December 25th, 2015

12 Moments in Anime 2015, #2: Strength In Womanhood

This past year, I finally sat down and watched what is considered the greatest shoujo anime of all time: Rose of Versailles...and I agree with them. It is awesome. Even more so when you look at its history. Back in the 60s-70s, it was believed that little girls couldn't handle serious stuff on TV such as violence, evil characters, etc., which is considered a very misogynistic view today, whether it was magical girl shows or plain shoujo, some eras weren't kind to women in any country. But that all changed for the better when Riyoko Ikeda penned her masterpiece, The Rose of Versailles. Oscar is hailed as not just a great main character for her three-dimensional personality, her flaws, strengths, charisma, and for being awesome, but as a feminist icon showing that women don't need to be bound by strict gender roles and can be whatever the heck they want.

Many anime have been inspired by Rose of Versailles, such as Revolutionary Girl Utena, and its influence continues to pepper other shows, even today. However, there aren't many shows with strong female characters with plenty of weaknesses to balance them out, and many radical fans feel women absolutely need to be nothing but strong and emotionless in order to be liked, which isn't true. I'm not a feminist, but there are plenty of cartoons that show females being strong and that have well rounded personalities that can resonate with everyone if given the chance. (My Little Pony's not gonna be on here because everyone knows what it's done and I love MLP no matter what)

Snow White with the Red Hair is one of the more recent fantasy shoujo anime to come out in the last year or so. The red haired girl, Shirayuki, isn't a damsel in distress like the original Snow White fairytale. She's mentally strong despite lack of physical strength, she works a job that she loves and knows a lot about (medicine, namely herbal remedies), works to earn her privileges in her new surroundings, doesn't get everything handed to her on a silver platter, and does all she can to help others, even though she has her own issues regarding her future and her past.

Yona of the Dawn has seen decent popularity as of late, and is much more of an action show. Yona was a spoiled, fallen princess whose world is thrown in upheaval when her cousin, Soo Won, kills her father and kicks her out of her kingdom for reasons she doesn't understand. Feeling terrible for being so unaware of what the world is like outside the castle, Yona vows to become a stronger person, take back her kingdom, and reclaim her place as the future ruler, this time with the help of new friends who will stand by her side. I don't think I need to explain much more than that.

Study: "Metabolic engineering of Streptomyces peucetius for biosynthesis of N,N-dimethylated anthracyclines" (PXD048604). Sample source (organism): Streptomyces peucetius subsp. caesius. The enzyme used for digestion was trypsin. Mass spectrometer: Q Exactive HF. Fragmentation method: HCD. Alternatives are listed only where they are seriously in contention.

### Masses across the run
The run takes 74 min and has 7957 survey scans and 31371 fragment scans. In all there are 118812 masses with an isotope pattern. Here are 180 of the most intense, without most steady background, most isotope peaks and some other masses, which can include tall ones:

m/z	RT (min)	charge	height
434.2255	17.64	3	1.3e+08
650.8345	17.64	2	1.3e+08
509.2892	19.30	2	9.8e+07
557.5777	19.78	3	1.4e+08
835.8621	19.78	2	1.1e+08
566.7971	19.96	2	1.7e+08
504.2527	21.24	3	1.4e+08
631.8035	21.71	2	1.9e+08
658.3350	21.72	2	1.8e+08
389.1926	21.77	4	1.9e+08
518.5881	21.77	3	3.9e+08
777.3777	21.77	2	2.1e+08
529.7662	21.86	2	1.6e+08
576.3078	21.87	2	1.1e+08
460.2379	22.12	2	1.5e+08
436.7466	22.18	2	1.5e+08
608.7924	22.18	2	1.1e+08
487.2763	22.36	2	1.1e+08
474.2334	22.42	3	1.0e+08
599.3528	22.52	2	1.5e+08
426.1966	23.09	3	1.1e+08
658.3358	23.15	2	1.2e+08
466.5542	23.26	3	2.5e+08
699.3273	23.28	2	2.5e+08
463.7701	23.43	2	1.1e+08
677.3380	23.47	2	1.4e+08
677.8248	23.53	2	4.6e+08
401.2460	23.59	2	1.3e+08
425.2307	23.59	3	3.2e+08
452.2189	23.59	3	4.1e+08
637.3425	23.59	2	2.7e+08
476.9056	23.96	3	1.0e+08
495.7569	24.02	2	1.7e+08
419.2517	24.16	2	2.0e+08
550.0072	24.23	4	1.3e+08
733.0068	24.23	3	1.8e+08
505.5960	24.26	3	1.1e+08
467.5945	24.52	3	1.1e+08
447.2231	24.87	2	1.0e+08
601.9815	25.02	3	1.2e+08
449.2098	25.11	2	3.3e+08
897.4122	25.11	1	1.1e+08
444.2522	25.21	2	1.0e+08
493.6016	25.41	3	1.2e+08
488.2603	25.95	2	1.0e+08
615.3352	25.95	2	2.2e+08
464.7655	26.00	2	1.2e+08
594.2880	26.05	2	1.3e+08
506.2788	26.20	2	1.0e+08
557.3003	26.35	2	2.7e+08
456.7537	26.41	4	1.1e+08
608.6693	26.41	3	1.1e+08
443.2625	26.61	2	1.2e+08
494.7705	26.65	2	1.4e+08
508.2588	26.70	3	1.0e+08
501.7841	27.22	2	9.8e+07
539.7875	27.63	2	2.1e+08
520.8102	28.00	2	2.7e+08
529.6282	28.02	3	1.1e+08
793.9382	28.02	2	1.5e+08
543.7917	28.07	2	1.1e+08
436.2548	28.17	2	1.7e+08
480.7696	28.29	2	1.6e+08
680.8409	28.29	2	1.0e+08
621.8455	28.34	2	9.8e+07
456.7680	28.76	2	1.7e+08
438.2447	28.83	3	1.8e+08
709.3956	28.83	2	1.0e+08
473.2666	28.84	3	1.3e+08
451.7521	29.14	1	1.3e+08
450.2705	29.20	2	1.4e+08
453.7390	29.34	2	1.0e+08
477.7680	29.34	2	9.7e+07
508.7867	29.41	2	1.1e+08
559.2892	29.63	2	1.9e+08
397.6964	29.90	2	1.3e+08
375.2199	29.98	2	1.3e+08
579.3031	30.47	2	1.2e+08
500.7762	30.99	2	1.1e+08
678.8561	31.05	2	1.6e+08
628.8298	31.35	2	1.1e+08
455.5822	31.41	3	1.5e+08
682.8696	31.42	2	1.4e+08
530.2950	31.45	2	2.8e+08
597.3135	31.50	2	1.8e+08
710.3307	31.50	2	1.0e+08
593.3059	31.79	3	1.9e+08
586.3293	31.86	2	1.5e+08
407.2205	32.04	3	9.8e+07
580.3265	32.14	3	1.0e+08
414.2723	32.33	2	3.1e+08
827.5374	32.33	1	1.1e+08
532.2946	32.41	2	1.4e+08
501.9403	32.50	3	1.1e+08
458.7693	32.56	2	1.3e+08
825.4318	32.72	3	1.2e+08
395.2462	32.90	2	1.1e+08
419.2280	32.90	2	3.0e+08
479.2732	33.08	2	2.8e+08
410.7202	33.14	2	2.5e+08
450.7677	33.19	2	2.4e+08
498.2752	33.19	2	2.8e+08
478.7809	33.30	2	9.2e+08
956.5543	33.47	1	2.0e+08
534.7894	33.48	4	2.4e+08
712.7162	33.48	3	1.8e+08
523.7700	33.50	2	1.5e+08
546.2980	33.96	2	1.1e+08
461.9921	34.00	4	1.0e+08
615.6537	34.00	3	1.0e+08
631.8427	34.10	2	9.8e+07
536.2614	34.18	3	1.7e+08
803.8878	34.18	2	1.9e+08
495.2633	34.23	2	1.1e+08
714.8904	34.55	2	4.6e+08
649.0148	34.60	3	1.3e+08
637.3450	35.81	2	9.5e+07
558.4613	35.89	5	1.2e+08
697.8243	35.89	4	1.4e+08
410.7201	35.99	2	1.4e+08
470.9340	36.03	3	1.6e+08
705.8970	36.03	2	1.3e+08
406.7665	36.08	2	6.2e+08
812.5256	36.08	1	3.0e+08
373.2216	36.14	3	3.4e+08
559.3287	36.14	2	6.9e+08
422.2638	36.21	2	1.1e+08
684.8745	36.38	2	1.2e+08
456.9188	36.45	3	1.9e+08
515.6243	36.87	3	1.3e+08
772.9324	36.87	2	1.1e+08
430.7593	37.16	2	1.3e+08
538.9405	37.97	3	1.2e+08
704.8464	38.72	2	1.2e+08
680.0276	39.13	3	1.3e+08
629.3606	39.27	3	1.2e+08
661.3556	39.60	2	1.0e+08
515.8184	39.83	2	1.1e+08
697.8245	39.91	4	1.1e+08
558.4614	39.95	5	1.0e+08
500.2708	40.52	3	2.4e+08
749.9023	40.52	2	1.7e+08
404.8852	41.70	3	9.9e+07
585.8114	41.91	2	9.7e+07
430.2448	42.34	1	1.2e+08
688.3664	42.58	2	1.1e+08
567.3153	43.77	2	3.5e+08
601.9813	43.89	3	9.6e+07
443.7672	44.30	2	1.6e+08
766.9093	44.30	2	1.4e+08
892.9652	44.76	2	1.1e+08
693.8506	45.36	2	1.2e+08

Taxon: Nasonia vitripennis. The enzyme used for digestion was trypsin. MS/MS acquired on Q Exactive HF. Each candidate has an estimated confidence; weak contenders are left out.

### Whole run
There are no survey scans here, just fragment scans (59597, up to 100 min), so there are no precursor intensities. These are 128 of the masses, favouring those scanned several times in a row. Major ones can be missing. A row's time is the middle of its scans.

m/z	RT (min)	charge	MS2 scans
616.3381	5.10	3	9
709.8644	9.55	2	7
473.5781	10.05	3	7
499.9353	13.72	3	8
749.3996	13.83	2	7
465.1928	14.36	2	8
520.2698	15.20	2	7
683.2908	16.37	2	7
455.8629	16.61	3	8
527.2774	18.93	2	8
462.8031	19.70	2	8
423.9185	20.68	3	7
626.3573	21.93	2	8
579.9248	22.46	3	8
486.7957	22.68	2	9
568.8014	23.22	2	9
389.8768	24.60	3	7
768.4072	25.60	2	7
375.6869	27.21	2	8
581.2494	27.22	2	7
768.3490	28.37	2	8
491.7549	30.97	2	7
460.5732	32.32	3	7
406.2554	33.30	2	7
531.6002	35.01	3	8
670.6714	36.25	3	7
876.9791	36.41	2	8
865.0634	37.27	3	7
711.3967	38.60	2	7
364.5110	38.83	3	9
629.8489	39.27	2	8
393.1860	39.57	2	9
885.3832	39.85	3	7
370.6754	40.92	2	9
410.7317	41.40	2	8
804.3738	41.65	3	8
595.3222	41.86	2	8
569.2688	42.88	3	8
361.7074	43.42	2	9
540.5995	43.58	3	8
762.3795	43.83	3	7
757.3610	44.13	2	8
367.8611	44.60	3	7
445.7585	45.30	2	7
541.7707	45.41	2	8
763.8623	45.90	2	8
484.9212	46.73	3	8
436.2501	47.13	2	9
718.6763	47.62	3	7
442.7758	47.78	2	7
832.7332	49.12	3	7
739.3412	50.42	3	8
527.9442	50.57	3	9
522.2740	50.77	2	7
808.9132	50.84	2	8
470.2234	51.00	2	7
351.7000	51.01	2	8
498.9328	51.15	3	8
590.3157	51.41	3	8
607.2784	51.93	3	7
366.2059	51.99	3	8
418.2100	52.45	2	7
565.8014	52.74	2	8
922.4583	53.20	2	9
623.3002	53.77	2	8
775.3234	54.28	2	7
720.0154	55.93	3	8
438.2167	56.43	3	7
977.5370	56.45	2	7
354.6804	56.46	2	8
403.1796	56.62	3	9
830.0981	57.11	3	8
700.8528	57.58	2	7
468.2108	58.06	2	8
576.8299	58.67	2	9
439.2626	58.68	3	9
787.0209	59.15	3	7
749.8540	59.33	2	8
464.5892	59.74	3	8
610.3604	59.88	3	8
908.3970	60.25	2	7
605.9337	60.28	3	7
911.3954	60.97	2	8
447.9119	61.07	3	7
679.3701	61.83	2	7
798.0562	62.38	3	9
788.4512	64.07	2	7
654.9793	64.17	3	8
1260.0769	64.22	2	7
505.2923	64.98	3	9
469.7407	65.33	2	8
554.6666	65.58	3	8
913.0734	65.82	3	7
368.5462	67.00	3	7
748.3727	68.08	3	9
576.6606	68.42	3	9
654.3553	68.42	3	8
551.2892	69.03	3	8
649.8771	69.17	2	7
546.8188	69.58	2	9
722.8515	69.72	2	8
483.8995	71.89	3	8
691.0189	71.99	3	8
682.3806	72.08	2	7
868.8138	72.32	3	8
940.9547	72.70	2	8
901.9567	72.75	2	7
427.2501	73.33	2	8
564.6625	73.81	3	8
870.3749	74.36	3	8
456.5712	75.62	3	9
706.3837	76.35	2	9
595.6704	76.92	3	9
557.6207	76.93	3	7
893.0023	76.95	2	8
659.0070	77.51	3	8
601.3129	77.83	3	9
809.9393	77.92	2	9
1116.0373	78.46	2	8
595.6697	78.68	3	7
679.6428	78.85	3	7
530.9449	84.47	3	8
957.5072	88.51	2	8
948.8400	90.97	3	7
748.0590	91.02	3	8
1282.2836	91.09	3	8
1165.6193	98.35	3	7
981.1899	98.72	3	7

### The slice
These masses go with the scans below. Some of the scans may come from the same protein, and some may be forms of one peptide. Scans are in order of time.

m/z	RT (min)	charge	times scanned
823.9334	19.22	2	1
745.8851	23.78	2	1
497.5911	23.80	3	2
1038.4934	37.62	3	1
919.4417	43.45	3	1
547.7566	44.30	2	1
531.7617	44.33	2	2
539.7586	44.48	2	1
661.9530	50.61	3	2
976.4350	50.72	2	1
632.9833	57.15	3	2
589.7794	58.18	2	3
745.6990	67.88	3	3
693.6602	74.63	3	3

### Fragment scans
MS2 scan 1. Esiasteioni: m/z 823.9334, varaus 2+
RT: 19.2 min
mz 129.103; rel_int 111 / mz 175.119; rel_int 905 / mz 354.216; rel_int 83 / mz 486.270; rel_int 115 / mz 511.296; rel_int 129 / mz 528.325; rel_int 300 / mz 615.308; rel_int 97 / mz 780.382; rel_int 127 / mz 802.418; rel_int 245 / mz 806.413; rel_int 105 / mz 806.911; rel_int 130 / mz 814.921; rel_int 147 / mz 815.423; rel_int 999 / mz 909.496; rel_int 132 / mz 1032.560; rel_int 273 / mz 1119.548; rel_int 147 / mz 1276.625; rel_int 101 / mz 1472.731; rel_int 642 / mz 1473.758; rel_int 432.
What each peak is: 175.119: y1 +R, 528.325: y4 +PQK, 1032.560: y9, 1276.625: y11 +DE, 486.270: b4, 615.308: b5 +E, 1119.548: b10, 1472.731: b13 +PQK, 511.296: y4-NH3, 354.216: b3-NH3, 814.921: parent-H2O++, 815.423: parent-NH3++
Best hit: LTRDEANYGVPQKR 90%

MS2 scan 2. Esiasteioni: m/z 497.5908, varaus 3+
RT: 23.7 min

Moment #2: The shoujo genre's glorious return and the growing popularity of well rounded female characters in cartoons.

(more to come soon)

12 Moments in Anime 2015, #1: Otakon 2015

I already talked about my adventures at Otakon 2015 earlier in the year, so I'll have you guys check it out for yourselves.

When I first heard that there were such things as anime conventions ten years ago, I thought they were just silly pipe dreams. I didn't think such things were possible. But then my dad and I went to AnimeNEXT in 2005, and I had found my Nirvana. Since then, my family and I went to one every year, namely because I just wanted to be among people like myself without being judged or criticized for being who I am and loving the things I do. My first anime conventions were great, but when my dad and I went to Otakon in 2008, my expectations were blown away.

We had gone there again in 2009 and 2011, and lots of things happened since there. We couldn't go to Otakon anymore until 2015. Honestly? After how terrible 2014 had been, and how crappy the summer of 2015 had been due to various real life and internet events, I really needed something like Otakon to cheer me up, especially because my grandma came with us that year and she became more interested in learning more about my interests in anime and manga. I managed to save more money for this particular convention than any other year, I bought more stuff, I finally got to meet Bryce Papenbrook, I got to see some awesome panels and learned about The Study of Anime, and a lot of other things! It even beat Otakon 2011 as my best convention year.

If I ever get a job, and I seriously want to, I want to try saving even more for conventions and going to them. Because I'm not gonna be young forever, and I want to enjoy my life as much as possible, anime conventions included.

Moment #1: Returning to Otakon and remembering how awesome it was to go there, and cons in general.